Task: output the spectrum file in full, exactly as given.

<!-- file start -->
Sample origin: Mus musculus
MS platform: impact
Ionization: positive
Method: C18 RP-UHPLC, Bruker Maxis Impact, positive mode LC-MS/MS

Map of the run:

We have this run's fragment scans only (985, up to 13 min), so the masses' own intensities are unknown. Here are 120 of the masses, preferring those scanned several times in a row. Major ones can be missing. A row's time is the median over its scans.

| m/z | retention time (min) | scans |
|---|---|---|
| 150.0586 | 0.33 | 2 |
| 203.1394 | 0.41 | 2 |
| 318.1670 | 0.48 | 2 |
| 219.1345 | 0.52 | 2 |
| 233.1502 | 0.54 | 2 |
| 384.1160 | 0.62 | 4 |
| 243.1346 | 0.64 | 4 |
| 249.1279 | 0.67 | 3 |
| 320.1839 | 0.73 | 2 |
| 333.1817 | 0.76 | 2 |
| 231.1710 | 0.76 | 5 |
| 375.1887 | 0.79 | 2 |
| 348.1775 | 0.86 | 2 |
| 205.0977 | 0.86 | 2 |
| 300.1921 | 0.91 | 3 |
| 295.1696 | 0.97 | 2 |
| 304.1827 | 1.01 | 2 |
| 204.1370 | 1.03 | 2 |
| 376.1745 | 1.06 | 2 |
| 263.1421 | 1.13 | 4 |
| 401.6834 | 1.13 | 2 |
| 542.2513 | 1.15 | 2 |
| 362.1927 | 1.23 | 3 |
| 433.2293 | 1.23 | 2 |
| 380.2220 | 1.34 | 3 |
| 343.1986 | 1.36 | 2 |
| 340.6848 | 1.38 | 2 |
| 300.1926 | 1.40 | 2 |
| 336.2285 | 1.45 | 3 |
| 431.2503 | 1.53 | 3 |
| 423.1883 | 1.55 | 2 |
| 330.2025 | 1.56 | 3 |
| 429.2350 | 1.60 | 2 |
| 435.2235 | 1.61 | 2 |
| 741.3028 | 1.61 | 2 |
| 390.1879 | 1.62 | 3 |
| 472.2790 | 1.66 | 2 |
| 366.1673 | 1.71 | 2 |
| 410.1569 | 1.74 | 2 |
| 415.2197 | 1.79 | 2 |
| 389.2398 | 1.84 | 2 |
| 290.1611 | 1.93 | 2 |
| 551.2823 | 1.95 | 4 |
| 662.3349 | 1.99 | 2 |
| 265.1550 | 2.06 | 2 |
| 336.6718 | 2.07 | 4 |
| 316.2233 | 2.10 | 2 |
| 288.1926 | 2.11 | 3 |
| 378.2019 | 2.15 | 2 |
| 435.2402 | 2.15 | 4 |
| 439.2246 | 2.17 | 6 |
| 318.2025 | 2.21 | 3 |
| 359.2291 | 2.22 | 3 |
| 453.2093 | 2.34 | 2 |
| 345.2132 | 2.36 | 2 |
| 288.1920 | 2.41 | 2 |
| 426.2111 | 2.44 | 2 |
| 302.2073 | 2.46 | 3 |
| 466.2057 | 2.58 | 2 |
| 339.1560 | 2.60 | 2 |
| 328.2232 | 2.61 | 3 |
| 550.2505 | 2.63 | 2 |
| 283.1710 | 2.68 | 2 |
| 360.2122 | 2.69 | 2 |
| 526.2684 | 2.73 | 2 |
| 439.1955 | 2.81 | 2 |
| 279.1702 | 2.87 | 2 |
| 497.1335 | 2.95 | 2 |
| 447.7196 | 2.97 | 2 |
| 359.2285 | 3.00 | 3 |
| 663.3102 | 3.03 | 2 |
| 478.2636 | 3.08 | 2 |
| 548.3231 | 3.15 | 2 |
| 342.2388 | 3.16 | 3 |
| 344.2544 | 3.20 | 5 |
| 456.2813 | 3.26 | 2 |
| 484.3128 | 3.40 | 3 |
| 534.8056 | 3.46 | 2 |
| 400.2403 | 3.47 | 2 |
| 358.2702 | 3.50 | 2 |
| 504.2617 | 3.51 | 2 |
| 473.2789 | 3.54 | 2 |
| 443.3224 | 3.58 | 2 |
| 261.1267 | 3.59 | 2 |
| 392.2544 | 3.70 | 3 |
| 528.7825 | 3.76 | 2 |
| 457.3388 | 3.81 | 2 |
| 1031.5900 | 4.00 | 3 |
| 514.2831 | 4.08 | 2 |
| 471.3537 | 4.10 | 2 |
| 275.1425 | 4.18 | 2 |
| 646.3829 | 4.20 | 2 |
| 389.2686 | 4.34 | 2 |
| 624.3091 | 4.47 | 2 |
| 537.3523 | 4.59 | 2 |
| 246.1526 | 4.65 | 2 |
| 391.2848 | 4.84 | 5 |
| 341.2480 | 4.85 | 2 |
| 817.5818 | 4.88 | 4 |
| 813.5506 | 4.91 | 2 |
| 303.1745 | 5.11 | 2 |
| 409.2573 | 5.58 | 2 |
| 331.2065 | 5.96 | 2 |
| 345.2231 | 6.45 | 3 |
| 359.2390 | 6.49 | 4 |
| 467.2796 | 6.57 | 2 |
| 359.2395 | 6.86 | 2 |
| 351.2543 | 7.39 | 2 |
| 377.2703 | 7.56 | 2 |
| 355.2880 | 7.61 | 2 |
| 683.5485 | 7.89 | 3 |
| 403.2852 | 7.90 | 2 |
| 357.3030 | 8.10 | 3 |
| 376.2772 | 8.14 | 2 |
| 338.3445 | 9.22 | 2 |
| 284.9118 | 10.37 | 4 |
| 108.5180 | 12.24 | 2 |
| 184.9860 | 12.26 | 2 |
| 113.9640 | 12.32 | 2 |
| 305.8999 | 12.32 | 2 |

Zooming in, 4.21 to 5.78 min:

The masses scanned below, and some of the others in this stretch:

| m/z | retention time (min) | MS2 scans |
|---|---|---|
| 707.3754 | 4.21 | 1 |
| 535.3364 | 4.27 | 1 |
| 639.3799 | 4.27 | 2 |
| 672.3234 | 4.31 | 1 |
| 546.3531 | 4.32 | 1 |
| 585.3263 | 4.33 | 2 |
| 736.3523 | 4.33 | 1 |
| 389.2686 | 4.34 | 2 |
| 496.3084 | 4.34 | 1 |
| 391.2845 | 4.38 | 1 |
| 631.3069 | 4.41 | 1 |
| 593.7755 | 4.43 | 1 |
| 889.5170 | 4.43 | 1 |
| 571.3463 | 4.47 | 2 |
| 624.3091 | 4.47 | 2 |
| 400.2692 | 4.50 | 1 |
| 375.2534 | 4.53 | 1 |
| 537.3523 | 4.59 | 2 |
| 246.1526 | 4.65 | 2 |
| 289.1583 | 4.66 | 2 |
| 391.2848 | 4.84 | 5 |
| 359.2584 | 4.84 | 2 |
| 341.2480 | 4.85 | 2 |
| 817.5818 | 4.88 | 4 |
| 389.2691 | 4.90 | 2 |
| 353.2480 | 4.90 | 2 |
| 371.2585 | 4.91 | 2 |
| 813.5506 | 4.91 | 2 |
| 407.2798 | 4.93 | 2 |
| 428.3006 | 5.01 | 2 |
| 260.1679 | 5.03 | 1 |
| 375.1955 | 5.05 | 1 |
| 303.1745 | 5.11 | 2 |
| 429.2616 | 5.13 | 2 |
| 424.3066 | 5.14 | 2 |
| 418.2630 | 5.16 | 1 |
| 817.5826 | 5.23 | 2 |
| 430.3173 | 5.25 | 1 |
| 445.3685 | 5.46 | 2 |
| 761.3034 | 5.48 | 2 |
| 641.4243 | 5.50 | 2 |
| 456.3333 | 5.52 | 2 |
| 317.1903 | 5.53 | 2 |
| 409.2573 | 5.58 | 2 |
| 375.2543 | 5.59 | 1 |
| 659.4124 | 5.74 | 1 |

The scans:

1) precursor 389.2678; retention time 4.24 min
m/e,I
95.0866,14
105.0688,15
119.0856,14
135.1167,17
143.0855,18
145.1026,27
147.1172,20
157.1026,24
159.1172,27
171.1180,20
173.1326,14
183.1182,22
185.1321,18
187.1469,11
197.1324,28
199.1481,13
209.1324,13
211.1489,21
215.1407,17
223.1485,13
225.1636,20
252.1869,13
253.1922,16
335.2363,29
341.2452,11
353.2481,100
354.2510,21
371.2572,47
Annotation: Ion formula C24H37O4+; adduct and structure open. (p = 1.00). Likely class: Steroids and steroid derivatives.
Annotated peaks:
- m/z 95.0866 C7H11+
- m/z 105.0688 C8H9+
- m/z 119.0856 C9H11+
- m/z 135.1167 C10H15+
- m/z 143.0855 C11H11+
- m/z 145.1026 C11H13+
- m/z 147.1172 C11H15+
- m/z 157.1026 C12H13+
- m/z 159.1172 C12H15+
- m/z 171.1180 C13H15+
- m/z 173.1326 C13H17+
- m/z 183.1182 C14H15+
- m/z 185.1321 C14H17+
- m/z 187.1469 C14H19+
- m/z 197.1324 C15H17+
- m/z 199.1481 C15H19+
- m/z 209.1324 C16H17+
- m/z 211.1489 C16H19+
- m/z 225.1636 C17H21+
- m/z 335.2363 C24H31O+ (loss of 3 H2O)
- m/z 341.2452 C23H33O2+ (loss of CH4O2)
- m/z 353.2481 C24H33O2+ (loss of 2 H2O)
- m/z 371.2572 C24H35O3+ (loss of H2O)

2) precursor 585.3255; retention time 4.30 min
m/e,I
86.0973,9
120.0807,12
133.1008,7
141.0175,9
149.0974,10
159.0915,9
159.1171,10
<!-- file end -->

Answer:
Sample origin: Mus musculus
MS platform: impact
Ionization: positive
Method: C18 RP-UHPLC, Bruker Maxis Impact, positive mode LC-MS/MS

Map of the run:

We have this run's fragment scans only (985, up to 13 min), so the masses' own intensities are unknown. Here are 120 of the masses, preferring those scanned several times in a row. Major ones can be missing. A row's time is the median over its scans.

| m/z | retention time (min) | scans |
|---|---|---|
| 150.0586 | 0.33 | 2 |
| 203.1394 | 0.41 | 2 |
| 318.1670 | 0.48 | 2 |
| 219.1345 | 0.52 | 2 |
| 233.1502 | 0.54 | 2 |
| 384.1160 | 0.62 | 4 |
| 243.1346 | 0.64 | 4 |
| 249.1279 | 0.67 | 3 |
| 320.1839 | 0.73 | 2 |
| 333.1817 | 0.76 | 2 |
| 231.1710 | 0.76 | 5 |
| 375.1887 | 0.79 | 2 |
| 348.1775 | 0.86 | 2 |
| 205.0977 | 0.86 | 2 |
| 300.1921 | 0.91 | 3 |
| 295.1696 | 0.97 | 2 |
| 304.1827 | 1.01 | 2 |
| 204.1370 | 1.03 | 2 |
| 376.1745 | 1.06 | 2 |
| 263.1421 | 1.13 | 4 |
| 401.6834 | 1.13 | 2 |
| 542.2513 | 1.15 | 2 |
| 362.1927 | 1.23 | 3 |
| 433.2293 | 1.23 | 2 |
| 380.2220 | 1.34 | 3 |
| 343.1986 | 1.36 | 2 |
| 340.6848 | 1.38 | 2 |
| 300.1926 | 1.40 | 2 |
| 336.2285 | 1.45 | 3 |
| 431.2503 | 1.53 | 3 |
| 423.1883 | 1.55 | 2 |
| 330.2025 | 1.56 | 3 |
| 429.2350 | 1.60 | 2 |
| 435.2235 | 1.61 | 2 |
| 741.3028 | 1.61 | 2 |
| 390.1879 | 1.62 | 3 |
| 472.2790 | 1.66 | 2 |
| 366.1673 | 1.71 | 2 |
| 410.1569 | 1.74 | 2 |
| 415.2197 | 1.79 | 2 |
| 389.2398 | 1.84 | 2 |
| 290.1611 | 1.93 | 2 |
| 551.2823 | 1.95 | 4 |
| 662.3349 | 1.99 | 2 |
| 265.1550 | 2.06 | 2 |
| 336.6718 | 2.07 | 4 |
| 316.2233 | 2.10 | 2 |
| 288.1926 | 2.11 | 3 |
| 378.2019 | 2.15 | 2 |
| 435.2402 | 2.15 | 4 |
| 439.2246 | 2.17 | 6 |
| 318.2025 | 2.21 | 3 |
| 359.2291 | 2.22 | 3 |
| 453.2093 | 2.34 | 2 |
| 345.2132 | 2.36 | 2 |
| 288.1920 | 2.41 | 2 |
| 426.2111 | 2.44 | 2 |
| 302.2073 | 2.46 | 3 |
| 466.2057 | 2.58 | 2 |
| 339.1560 | 2.60 | 2 |
| 328.2232 | 2.61 | 3 |
| 550.2505 | 2.63 | 2 |
| 283.1710 | 2.68 | 2 |
| 360.2122 | 2.69 | 2 |
| 526.2684 | 2.73 | 2 |
| 439.1955 | 2.81 | 2 |
| 279.1702 | 2.87 | 2 |
| 497.1335 | 2.95 | 2 |
| 447.7196 | 2.97 | 2 |
| 359.2285 | 3.00 | 3 |
| 663.3102 | 3.03 | 2 |
| 478.2636 | 3.08 | 2 |
| 548.3231 | 3.15 | 2 |
| 342.2388 | 3.16 | 3 |
| 344.2544 | 3.20 | 5 |
| 456.2813 | 3.26 | 2 |
| 484.3128 | 3.40 | 3 |
| 534.8056 | 3.46 | 2 |
| 400.2403 | 3.47 | 2 |
| 358.2702 | 3.50 | 2 |
| 504.2617 | 3.51 | 2 |
| 473.2789 | 3.54 | 2 |
| 443.3224 | 3.58 | 2 |
| 261.1267 | 3.59 | 2 |
| 392.2544 | 3.70 | 3 |
| 528.7825 | 3.76 | 2 |
| 457.3388 | 3.81 | 2 |
| 1031.5900 | 4.00 | 3 |
| 514.2831 | 4.08 | 2 |
| 471.3537 | 4.10 | 2 |
| 275.1425 | 4.18 | 2 |
| 646.3829 | 4.20 | 2 |
| 389.2686 | 4.34 | 2 |
| 624.3091 | 4.47 | 2 |
| 537.3523 | 4.59 | 2 |
| 246.1526 | 4.65 | 2 |
| 391.2848 | 4.84 | 5 |
| 341.2480 | 4.85 | 2 |
| 817.5818 | 4.88 | 4 |
| 813.5506 | 4.91 | 2 |
| 303.1745 | 5.11 | 2 |
| 409.2573 | 5.58 | 2 |
| 331.2065 | 5.96 | 2 |
| 345.2231 | 6.45 | 3 |
| 359.2390 | 6.49 | 4 |
| 467.2796 | 6.57 | 2 |
| 359.2395 | 6.86 | 2 |
| 351.2543 | 7.39 | 2 |
| 377.2703 | 7.56 | 2 |
| 355.2880 | 7.61 | 2 |
| 683.5485 | 7.89 | 3 |
| 403.2852 | 7.90 | 2 |
| 357.3030 | 8.10 | 3 |
| 376.2772 | 8.14 | 2 |
| 338.3445 | 9.22 | 2 |
| 284.9118 | 10.37 | 4 |
| 108.5180 | 12.24 | 2 |
| 184.9860 | 12.26 | 2 |
| 113.9640 | 12.32 | 2 |
| 305.8999 | 12.32 | 2 |

Zooming in, 4.21 to 5.78 min:

The masses scanned below, and some of the others in this stretch:

| m/z | retention time (min) | MS2 scans |
|---|---|---|
| 707.3754 | 4.21 | 1 |
| 535.3364 | 4.27 | 1 |
| 639.3799 | 4.27 | 2 |
| 672.3234 | 4.31 | 1 |
| 546.3531 | 4.32 | 1 |
| 585.3263 | 4.33 | 2 |
| 736.3523 | 4.33 | 1 |
| 389.2686 | 4.34 | 2 |
| 496.3084 | 4.34 | 1 |
| 391.2845 | 4.38 | 1 |
| 631.3069 | 4.41 | 1 |
| 593.7755 | 4.43 | 1 |
| 889.5170 | 4.43 | 1 |
| 571.3463 | 4.47 | 2 |
| 624.3091 | 4.47 | 2 |
| 400.2692 | 4.50 | 1 |
| 375.2534 | 4.53 | 1 |
| 537.3523 | 4.59 | 2 |
| 246.1526 | 4.65 | 2 |
| 289.1583 | 4.66 | 2 |
| 391.2848 | 4.84 | 5 |
| 359.2584 | 4.84 | 2 |
| 341.2480 | 4.85 | 2 |
| 817.5818 | 4.88 | 4 |
| 389.2691 | 4.90 | 2 |
| 353.2480 | 4.90 | 2 |
| 371.2585 | 4.91 | 2 |
| 813.5506 | 4.91 | 2 |
| 407.2798 | 4.93 | 2 |
| 428.3006 | 5.01 | 2 |
| 260.1679 | 5.03 | 1 |
| 375.1955 | 5.05 | 1 |
| 303.1745 | 5.11 | 2 |
| 429.2616 | 5.13 | 2 |
| 424.3066 | 5.14 | 2 |
| 418.2630 | 5.16 | 1 |
| 817.5826 | 5.23 | 2 |
| 430.3173 | 5.25 | 1 |
| 445.3685 | 5.46 | 2 |
| 761.3034 | 5.48 | 2 |
| 641.4243 | 5.50 | 2 |
| 456.3333 | 5.52 | 2 |
| 317.1903 | 5.53 | 2 |
| 409.2573 | 5.58 | 2 |
| 375.2543 | 5.59 | 1 |
| 659.4124 | 5.74 | 1 |

The scans:

1) precursor 389.2678; retention time 4.24 min
m/e,I
95.0866,14
105.0688,15
119.0856,14
135.1167,17
143.0855,18
145.1026,27
147.1172,20
157.1026,24
159.1172,27
171.1180,20
173.1326,14
183.1182,22
185.1321,18
187.1469,11
197.1324,28
199.1481,13
209.1324,13
211.1489,21
215.1407,17
223.1485,13
225.1636,20
252.1869,13
253.1922,16
335.2363,29
341.2452,11
353.2481,100
354.2510,21
371.2572,47
Annotation: Ion formula C24H37O4+; adduct and structure open. (p = 1.00). Likely class: Steroids and steroid derivatives.
Annotated peaks:
- m/z 95.0866 C7H11+
- m/z 105.0688 C8H9+
- m/z 119.0856 C9H11+
- m/z 135.1167 C10H15+
- m/z 143.0855 C11H11+
- m/z 145.1026 C11H13+
- m/z 147.1172 C11H15+
- m/z 157.1026 C12H13+
- m/z 159.1172 C12H15+
- m/z 171.1180 C13H15+
- m/z 173.1326 C13H17+
- m/z 183.1182 C14H15+
- m/z 185.1321 C14H17+
- m/z 187.1469 C14H19+
- m/z 197.1324 C15H17+
- m/z 199.1481 C15H19+
- m/z 209.1324 C16H17+
- m/z 211.1489 C16H19+
- m/z 225.1636 C17H21+
- m/z 335.2363 C24H31O+ (loss of 3 H2O)
- m/z 341.2452 C23H33O2+ (loss of CH4O2)
- m/z 353.2481 C24H33O2+ (loss of 2 H2O)
- m/z 371.2572 C24H35O3+ (loss of H2O)

2) precursor 585.3255; retention time 4.30 min
m/e,I
86.0973,9
120.0807,12
133.1008,7
141.0175,9
149.0974,10
159.0915,9
159.1171,10